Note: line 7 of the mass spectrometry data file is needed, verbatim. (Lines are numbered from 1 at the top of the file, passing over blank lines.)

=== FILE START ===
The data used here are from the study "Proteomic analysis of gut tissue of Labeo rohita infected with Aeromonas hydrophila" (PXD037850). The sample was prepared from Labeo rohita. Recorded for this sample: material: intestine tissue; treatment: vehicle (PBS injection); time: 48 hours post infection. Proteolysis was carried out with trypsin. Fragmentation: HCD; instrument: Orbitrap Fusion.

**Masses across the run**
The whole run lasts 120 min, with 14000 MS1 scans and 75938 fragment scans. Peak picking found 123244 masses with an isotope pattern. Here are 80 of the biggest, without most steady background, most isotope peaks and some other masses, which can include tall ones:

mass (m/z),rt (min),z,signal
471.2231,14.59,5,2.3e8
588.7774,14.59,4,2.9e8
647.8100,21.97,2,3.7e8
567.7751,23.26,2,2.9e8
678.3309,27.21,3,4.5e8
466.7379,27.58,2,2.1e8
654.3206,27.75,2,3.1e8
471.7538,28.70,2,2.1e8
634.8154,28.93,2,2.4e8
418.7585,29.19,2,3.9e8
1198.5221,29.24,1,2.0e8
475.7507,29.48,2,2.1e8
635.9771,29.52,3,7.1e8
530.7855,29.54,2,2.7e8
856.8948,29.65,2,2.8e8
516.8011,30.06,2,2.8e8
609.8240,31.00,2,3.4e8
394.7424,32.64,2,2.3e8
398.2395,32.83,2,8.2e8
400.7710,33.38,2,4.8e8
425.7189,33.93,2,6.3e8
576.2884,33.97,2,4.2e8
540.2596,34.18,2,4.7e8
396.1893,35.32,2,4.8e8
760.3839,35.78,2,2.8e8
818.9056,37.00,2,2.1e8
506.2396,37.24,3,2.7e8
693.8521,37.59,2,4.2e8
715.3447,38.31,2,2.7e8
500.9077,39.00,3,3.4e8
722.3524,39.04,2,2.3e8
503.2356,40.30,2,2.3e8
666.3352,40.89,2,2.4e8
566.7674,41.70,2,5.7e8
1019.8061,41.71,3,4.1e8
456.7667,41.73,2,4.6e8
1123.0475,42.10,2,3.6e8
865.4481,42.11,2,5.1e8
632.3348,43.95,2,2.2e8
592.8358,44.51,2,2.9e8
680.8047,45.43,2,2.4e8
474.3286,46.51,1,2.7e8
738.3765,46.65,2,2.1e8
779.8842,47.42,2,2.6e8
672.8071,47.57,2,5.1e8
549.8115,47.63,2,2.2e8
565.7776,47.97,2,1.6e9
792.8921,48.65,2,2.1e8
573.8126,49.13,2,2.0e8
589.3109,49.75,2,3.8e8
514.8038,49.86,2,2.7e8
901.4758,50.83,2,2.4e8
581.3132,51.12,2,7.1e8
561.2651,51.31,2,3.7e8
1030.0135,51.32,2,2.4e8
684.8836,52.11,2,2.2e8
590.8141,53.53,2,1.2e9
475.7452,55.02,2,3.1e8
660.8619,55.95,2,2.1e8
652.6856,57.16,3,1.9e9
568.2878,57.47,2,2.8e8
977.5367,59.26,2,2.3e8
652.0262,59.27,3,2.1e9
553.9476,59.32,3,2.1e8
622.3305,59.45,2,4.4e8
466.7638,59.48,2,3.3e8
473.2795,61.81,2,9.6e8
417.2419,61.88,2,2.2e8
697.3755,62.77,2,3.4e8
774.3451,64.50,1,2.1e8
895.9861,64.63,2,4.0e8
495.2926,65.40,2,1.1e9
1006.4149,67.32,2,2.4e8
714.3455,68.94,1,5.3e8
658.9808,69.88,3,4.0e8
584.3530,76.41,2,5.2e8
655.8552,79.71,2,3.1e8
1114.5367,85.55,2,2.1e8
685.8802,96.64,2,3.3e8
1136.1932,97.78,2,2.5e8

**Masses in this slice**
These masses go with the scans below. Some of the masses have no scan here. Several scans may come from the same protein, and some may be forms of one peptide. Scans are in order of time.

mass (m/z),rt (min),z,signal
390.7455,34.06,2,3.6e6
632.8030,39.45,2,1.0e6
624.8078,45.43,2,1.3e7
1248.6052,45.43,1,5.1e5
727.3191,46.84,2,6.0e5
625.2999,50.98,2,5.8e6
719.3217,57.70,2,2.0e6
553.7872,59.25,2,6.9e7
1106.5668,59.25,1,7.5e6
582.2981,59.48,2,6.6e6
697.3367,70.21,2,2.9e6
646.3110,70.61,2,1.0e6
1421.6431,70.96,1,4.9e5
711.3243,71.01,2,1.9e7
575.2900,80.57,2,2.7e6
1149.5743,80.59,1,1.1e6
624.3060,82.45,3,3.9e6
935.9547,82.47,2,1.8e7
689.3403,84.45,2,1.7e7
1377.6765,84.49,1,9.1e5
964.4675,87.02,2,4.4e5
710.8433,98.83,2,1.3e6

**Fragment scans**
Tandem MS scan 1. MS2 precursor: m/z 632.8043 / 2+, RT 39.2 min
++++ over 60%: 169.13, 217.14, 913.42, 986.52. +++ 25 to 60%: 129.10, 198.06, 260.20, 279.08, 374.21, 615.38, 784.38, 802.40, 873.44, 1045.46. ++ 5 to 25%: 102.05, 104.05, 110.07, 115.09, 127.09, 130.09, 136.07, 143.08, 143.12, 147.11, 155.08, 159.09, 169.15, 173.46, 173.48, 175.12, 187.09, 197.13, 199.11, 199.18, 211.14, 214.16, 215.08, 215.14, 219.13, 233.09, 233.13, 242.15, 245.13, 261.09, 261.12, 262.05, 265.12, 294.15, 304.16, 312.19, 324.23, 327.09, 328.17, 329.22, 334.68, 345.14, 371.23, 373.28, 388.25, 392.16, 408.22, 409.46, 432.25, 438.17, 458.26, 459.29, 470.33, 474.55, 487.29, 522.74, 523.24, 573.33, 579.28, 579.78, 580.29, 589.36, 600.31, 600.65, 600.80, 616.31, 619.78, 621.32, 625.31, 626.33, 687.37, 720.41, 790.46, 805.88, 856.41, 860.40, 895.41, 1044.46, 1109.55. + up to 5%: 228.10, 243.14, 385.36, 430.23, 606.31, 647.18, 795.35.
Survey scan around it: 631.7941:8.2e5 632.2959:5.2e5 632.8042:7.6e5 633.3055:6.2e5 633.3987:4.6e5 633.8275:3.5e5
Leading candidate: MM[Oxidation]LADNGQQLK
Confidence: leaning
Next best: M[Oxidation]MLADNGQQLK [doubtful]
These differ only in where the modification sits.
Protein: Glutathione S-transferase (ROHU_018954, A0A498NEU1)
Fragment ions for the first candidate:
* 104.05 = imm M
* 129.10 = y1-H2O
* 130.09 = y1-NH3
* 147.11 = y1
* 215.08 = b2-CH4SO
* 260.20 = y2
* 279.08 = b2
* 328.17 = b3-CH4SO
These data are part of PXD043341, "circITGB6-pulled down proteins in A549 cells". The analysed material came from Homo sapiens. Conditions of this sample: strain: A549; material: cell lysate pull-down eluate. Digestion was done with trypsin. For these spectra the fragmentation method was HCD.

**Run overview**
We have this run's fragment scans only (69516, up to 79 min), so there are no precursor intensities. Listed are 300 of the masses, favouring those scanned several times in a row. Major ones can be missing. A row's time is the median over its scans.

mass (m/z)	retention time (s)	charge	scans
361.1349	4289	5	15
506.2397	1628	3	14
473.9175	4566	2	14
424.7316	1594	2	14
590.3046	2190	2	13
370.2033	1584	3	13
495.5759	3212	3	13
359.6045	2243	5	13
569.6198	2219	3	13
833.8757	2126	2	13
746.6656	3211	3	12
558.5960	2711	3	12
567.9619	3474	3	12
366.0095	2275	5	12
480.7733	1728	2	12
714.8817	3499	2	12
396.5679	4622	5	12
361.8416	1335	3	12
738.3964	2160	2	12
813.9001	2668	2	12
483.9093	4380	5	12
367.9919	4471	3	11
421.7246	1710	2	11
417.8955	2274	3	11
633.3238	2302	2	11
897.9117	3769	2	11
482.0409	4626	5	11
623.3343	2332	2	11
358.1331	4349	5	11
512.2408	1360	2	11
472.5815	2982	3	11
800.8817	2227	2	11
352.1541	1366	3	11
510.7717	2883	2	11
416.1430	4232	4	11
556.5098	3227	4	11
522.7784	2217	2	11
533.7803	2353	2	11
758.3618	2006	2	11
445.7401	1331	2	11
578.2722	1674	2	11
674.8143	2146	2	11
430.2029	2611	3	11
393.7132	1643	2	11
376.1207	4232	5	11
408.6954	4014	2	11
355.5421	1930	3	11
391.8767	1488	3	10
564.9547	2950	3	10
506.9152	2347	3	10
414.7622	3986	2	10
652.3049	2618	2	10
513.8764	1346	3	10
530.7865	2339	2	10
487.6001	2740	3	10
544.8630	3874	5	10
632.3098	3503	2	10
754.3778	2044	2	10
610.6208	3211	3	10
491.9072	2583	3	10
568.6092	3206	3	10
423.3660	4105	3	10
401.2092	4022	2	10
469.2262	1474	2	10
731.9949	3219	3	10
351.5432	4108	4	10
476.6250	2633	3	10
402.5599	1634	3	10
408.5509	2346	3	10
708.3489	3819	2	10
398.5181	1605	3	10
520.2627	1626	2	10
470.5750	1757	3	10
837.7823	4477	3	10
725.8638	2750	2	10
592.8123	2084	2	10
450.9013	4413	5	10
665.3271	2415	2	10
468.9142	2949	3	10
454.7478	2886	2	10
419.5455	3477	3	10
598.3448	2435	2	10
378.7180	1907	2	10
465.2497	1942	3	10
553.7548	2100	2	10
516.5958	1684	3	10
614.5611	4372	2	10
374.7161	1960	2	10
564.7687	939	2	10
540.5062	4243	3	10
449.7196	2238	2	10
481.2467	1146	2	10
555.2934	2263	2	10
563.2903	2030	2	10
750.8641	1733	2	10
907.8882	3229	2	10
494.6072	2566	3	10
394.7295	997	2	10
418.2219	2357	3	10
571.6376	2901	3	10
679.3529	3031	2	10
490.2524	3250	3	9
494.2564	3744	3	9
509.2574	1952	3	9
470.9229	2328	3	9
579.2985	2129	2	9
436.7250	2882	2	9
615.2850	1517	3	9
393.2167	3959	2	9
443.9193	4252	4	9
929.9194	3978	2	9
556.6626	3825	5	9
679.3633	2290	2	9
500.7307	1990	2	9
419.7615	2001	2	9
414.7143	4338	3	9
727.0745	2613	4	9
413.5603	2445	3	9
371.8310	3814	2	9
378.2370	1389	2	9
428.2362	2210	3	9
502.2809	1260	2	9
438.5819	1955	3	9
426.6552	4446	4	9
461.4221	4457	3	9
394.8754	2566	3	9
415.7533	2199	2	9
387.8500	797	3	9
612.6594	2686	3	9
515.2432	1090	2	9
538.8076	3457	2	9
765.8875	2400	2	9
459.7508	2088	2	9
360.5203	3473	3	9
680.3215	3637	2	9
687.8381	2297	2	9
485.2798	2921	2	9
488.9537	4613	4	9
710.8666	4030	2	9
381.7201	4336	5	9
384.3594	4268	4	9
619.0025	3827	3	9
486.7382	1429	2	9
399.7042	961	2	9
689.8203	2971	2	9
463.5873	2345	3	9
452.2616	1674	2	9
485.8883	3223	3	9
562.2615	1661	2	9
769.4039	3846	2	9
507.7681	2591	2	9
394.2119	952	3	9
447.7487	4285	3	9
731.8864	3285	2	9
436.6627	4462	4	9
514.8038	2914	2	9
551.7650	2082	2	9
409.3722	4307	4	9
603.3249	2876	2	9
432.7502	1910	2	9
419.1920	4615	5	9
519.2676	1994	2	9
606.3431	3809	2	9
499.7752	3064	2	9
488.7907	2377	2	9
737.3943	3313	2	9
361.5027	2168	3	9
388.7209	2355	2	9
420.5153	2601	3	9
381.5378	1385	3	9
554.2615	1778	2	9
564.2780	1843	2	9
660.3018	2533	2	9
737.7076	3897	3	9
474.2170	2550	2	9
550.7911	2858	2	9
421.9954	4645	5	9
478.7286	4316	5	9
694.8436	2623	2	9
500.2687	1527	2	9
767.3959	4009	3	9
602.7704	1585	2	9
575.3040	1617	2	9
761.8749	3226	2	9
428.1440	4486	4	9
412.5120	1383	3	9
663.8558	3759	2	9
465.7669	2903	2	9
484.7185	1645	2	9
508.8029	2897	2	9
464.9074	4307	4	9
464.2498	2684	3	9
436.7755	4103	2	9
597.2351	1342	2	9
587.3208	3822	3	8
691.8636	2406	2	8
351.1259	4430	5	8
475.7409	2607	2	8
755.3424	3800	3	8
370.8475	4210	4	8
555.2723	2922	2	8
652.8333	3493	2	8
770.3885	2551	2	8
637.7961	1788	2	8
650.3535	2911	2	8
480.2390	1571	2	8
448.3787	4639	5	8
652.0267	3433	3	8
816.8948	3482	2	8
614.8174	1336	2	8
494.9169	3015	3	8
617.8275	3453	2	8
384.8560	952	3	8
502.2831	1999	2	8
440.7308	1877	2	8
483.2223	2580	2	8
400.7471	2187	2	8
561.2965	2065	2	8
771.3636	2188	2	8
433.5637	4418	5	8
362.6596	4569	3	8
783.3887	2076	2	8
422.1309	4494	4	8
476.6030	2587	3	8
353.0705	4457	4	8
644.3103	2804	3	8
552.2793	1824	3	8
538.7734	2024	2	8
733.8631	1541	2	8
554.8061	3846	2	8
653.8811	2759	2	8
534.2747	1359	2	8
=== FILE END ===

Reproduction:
647.8100,21.97,2,3.7e8